CONDITION OF ROADS IN RICHARDS CASTLE
The Necessary Resources
Funding for the maintenance of the highway asset comes in two forms revenue and capital. The council’s medium term financial strategy assumes that the revenue support grant received from central government will disappear and in terms of its revenue budgets, the council will have to depend on its own revenue income, such as council tax and business rates.
In regard to road maintenance our revenue budgets are only utilised to deliver reactive/make safe repairs, emergency maintenance functions and forms of maintenance that do not enhance the value of life of the highway asset (examples of revenue funded maintenance include grass cutting, street cleaning and drainage clearance). All works that are intended to enhance the value or life of the highway asset (such as programmed pothole repairs, road surface treatments and resurfacing, bridge strengthening and the installation of new drainage systems) are funded from capital budgets.
Capital funds are provided to the council through central government grants for roads or via council borrowing. In terms of local government accounting requirements the council is free to invest its revenue funding in any form of works on or to the highway asset. However, there are two criteria that have to be met for highways expenditure to be met from capital budgets (capitalised). Those criteria are:
1. It is probable that the future economic benefits or service potential associated with the item will flow to the authority; and
2. The cost of the item can be measured reliably.
In order to capitalise any works to the highway asset the council must evidence that those works provide enhancement in a way that it is probable that future economic benefits or service potential associated with the expenditure will flow to the council. As such expenditure that extends the useful life or increases the level of performance of an asset (or increases the fair value of the asset in some other way) would be capital.
For expenditure to be classed as capital the council must demonstrate that any intervention is part of a system of work that will either:
• Increase the useful life of the asset;
• Increase the value of the asset; or
• Both of the above.
The council must ensure through its asset management regimes that the comparisons between asset life as a result of its systems of work and the asset live that was anticipated, and recorded in the accounts for depreciation purposes, is a realistic one.
Whilst it is commonly understood that ‘wholesale’ replacement of the highway and/or parts of the underlying layers of the carriageway (say) do result in the rejuvenation of the asset, and as a consequence such works can be capitalised, codes of practice are not prescriptive as to the scale of activity that can be counted as capital expenditure. What is important is that capital works are part of a whole system that extends the life or value of the asset.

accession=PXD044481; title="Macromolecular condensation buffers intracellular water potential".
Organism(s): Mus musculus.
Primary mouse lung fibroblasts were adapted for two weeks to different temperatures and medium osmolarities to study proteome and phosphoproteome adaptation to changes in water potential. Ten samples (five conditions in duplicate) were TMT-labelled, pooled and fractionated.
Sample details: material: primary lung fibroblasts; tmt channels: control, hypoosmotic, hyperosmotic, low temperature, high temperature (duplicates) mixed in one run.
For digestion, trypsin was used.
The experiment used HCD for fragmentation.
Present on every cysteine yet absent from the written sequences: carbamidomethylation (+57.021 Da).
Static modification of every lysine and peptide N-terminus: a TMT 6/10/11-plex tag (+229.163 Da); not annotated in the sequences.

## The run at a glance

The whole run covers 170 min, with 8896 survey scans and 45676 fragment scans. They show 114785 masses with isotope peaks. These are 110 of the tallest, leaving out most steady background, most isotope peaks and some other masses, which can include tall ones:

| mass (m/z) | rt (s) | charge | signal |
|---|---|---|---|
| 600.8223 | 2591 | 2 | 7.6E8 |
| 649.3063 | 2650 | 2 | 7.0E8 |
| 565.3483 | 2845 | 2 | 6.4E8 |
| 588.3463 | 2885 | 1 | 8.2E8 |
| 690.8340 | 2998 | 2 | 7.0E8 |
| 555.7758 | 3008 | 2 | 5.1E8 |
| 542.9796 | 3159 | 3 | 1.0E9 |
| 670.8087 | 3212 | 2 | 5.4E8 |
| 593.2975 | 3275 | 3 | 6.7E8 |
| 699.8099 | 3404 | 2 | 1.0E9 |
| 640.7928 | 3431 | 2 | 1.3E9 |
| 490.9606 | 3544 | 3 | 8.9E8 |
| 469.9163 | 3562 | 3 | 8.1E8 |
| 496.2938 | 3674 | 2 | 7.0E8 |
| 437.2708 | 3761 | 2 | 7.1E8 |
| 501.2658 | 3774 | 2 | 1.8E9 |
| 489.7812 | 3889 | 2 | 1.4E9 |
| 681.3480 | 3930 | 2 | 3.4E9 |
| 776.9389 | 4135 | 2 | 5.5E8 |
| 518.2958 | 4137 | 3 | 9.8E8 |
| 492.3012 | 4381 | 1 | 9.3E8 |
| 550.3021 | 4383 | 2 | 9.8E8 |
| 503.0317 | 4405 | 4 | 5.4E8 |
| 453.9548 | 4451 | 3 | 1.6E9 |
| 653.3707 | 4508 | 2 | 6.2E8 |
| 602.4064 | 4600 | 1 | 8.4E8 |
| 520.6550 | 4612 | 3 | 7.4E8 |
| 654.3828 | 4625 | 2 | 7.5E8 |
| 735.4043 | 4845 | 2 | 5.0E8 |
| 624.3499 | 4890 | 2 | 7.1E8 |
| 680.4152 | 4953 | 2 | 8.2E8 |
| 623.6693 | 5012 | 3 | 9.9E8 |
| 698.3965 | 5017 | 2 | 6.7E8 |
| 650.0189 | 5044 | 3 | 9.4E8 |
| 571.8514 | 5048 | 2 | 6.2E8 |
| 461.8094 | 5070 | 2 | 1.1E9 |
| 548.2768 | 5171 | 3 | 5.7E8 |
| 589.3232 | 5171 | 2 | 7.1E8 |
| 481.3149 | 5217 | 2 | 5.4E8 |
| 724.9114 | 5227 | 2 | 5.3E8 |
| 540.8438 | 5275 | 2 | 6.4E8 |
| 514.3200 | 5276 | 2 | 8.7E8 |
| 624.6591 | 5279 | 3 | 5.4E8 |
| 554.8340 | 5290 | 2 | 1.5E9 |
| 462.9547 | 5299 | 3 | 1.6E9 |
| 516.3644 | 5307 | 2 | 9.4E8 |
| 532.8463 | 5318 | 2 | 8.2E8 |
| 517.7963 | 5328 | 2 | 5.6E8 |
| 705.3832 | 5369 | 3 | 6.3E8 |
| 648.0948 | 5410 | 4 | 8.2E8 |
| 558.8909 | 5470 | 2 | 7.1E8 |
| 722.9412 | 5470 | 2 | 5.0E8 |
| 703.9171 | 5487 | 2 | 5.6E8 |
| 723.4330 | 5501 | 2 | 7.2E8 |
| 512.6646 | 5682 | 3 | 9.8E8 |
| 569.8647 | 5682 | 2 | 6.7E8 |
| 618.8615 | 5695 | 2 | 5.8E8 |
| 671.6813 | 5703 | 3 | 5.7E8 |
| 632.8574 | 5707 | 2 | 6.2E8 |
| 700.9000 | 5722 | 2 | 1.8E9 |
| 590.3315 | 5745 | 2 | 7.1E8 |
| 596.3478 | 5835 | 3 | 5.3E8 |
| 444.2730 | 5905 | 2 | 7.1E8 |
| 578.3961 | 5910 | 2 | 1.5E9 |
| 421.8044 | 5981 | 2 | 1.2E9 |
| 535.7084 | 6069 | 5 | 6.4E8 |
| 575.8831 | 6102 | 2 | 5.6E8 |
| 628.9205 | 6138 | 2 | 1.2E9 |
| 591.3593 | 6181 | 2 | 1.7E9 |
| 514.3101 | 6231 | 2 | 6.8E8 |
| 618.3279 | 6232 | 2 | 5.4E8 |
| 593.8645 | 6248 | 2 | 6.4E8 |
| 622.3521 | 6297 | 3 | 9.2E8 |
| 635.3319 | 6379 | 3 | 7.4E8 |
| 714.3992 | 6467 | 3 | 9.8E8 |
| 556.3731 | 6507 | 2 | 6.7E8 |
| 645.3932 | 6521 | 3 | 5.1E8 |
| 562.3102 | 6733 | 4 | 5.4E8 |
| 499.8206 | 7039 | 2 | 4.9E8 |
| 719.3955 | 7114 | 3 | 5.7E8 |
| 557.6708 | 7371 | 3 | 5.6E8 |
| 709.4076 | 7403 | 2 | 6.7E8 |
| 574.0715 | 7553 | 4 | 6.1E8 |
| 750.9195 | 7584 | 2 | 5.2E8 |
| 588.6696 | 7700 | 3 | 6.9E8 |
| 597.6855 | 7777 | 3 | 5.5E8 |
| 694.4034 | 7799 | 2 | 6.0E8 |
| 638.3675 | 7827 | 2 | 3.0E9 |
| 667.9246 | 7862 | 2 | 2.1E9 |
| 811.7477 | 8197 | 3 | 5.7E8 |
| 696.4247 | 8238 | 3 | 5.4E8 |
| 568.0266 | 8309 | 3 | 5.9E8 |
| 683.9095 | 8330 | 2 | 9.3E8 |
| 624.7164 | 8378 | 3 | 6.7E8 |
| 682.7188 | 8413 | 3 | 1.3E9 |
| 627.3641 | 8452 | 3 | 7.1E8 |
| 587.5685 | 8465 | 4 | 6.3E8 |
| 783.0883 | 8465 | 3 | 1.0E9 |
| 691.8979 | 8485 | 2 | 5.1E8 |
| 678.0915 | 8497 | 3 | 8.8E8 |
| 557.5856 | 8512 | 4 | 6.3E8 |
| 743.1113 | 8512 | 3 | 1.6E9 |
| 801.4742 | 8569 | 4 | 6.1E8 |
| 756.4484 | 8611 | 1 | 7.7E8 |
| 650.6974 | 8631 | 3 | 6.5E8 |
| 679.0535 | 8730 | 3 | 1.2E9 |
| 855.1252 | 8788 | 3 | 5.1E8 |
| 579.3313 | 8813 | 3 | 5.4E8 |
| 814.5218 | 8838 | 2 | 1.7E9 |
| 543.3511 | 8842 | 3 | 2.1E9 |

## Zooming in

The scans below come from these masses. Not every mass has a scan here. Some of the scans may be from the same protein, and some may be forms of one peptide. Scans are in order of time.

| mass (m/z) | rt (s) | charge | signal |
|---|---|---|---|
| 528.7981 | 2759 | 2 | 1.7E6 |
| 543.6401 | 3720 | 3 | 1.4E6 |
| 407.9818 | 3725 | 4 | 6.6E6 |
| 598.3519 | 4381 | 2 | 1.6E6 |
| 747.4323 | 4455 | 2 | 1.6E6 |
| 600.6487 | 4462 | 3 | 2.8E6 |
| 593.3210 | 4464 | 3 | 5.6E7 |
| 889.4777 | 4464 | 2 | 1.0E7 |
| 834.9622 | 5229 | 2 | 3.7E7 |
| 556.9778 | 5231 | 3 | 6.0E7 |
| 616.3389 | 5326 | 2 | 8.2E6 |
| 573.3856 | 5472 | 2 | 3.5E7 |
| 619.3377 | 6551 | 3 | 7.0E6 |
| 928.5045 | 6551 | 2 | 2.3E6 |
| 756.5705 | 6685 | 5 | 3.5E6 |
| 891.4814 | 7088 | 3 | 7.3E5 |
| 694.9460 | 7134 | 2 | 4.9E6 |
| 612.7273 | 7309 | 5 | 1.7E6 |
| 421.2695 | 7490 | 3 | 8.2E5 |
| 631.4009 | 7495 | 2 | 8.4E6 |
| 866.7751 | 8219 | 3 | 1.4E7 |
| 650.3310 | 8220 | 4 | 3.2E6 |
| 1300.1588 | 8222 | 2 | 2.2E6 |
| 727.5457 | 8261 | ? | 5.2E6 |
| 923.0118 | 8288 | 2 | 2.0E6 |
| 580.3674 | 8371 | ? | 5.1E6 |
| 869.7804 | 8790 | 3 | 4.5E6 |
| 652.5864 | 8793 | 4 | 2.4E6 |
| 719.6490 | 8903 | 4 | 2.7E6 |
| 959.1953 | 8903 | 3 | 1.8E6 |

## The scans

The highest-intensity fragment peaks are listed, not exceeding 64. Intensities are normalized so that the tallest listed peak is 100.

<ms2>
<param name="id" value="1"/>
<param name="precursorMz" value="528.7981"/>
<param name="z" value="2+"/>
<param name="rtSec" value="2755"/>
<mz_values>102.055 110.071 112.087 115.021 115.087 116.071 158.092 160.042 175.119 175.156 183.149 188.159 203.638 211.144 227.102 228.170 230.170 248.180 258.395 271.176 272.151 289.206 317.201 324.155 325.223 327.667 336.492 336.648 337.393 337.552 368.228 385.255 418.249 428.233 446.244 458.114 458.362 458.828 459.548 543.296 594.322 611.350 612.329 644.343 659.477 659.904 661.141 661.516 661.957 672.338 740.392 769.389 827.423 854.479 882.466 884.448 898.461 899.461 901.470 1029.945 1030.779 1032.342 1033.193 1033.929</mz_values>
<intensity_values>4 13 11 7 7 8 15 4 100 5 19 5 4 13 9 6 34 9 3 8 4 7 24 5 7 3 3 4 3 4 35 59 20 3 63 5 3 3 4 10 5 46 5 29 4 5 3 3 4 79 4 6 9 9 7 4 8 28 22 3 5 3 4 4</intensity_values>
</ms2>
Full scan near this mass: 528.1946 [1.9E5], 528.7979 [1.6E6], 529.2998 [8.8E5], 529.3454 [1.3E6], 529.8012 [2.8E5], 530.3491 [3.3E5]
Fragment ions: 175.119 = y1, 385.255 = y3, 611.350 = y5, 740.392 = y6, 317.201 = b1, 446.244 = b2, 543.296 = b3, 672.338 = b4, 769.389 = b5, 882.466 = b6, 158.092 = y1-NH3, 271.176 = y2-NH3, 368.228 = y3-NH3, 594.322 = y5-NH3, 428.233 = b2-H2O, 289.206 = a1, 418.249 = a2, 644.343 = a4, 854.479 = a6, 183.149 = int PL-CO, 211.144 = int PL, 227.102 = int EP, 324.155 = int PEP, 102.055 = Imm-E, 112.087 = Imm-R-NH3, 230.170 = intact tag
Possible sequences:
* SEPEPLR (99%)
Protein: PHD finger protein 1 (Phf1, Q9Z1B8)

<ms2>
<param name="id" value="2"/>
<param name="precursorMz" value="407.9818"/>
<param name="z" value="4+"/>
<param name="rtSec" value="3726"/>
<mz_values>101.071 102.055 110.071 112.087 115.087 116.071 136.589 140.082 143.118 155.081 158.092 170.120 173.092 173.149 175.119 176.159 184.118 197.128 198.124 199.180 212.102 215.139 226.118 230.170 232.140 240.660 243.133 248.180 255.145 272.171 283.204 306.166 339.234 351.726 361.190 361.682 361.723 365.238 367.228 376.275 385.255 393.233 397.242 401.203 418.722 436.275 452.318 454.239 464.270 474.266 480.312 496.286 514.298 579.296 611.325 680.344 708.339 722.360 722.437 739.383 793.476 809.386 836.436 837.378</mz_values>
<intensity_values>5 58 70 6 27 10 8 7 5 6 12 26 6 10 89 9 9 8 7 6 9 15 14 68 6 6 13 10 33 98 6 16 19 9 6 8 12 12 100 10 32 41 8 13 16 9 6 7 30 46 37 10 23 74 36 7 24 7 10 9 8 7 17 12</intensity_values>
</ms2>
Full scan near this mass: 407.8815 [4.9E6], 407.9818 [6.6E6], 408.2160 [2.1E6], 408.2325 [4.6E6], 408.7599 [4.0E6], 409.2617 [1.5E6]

Works that simply maintain asset value and/or life are typically initiated as a reaction to a failure that results in a significant loss of functionality or has rendered that component of the asset (locally) unsafe. Where the council is driven to simply correct the failure on safety grounds its intervention cannot be funded from capital as, by definition, the assets value or life has simply been restored to its rightful place on its deterioration curve.
In the absence of a need to react to an emerging defect on safety grounds, we have the opportunity to deliver designed solutions that not only makes any defect safe but also prevents early or acute deterioration. Such responses can (at least in part) be funded from our capital budgets, but by virtue of being a designed solution may take longer to deliver.
Having longer to respond to a level of defectiveness in the asset, on the grounds that it does not currently present a significant hazard to users is not in itself legitimise the use of capital funding for its treatment. It is important that the solution specified does, as part of a whole system, enhance asset value and life to a place that is ‘above’ the expected deterioration curve.
Understand the split between capital and revenue works is important as it is the council’s revenue budgets that will be under increasing pressure as the demand all council services funded from the council’s revenue budgets increases and the available revenue budget declines.
Through the use of sound asset management practices will constrain the demand for responsive activities (that can only be funded by our revenue budgets) to a level that the residents of Herefordshire can afford. Through this approach we will constrain and potentially reduce the demand for reactive maintenance activity. Through the proper application of asset management will avoid an (potentially forced) escalation in our revenue budgets through the demand for responsive activities.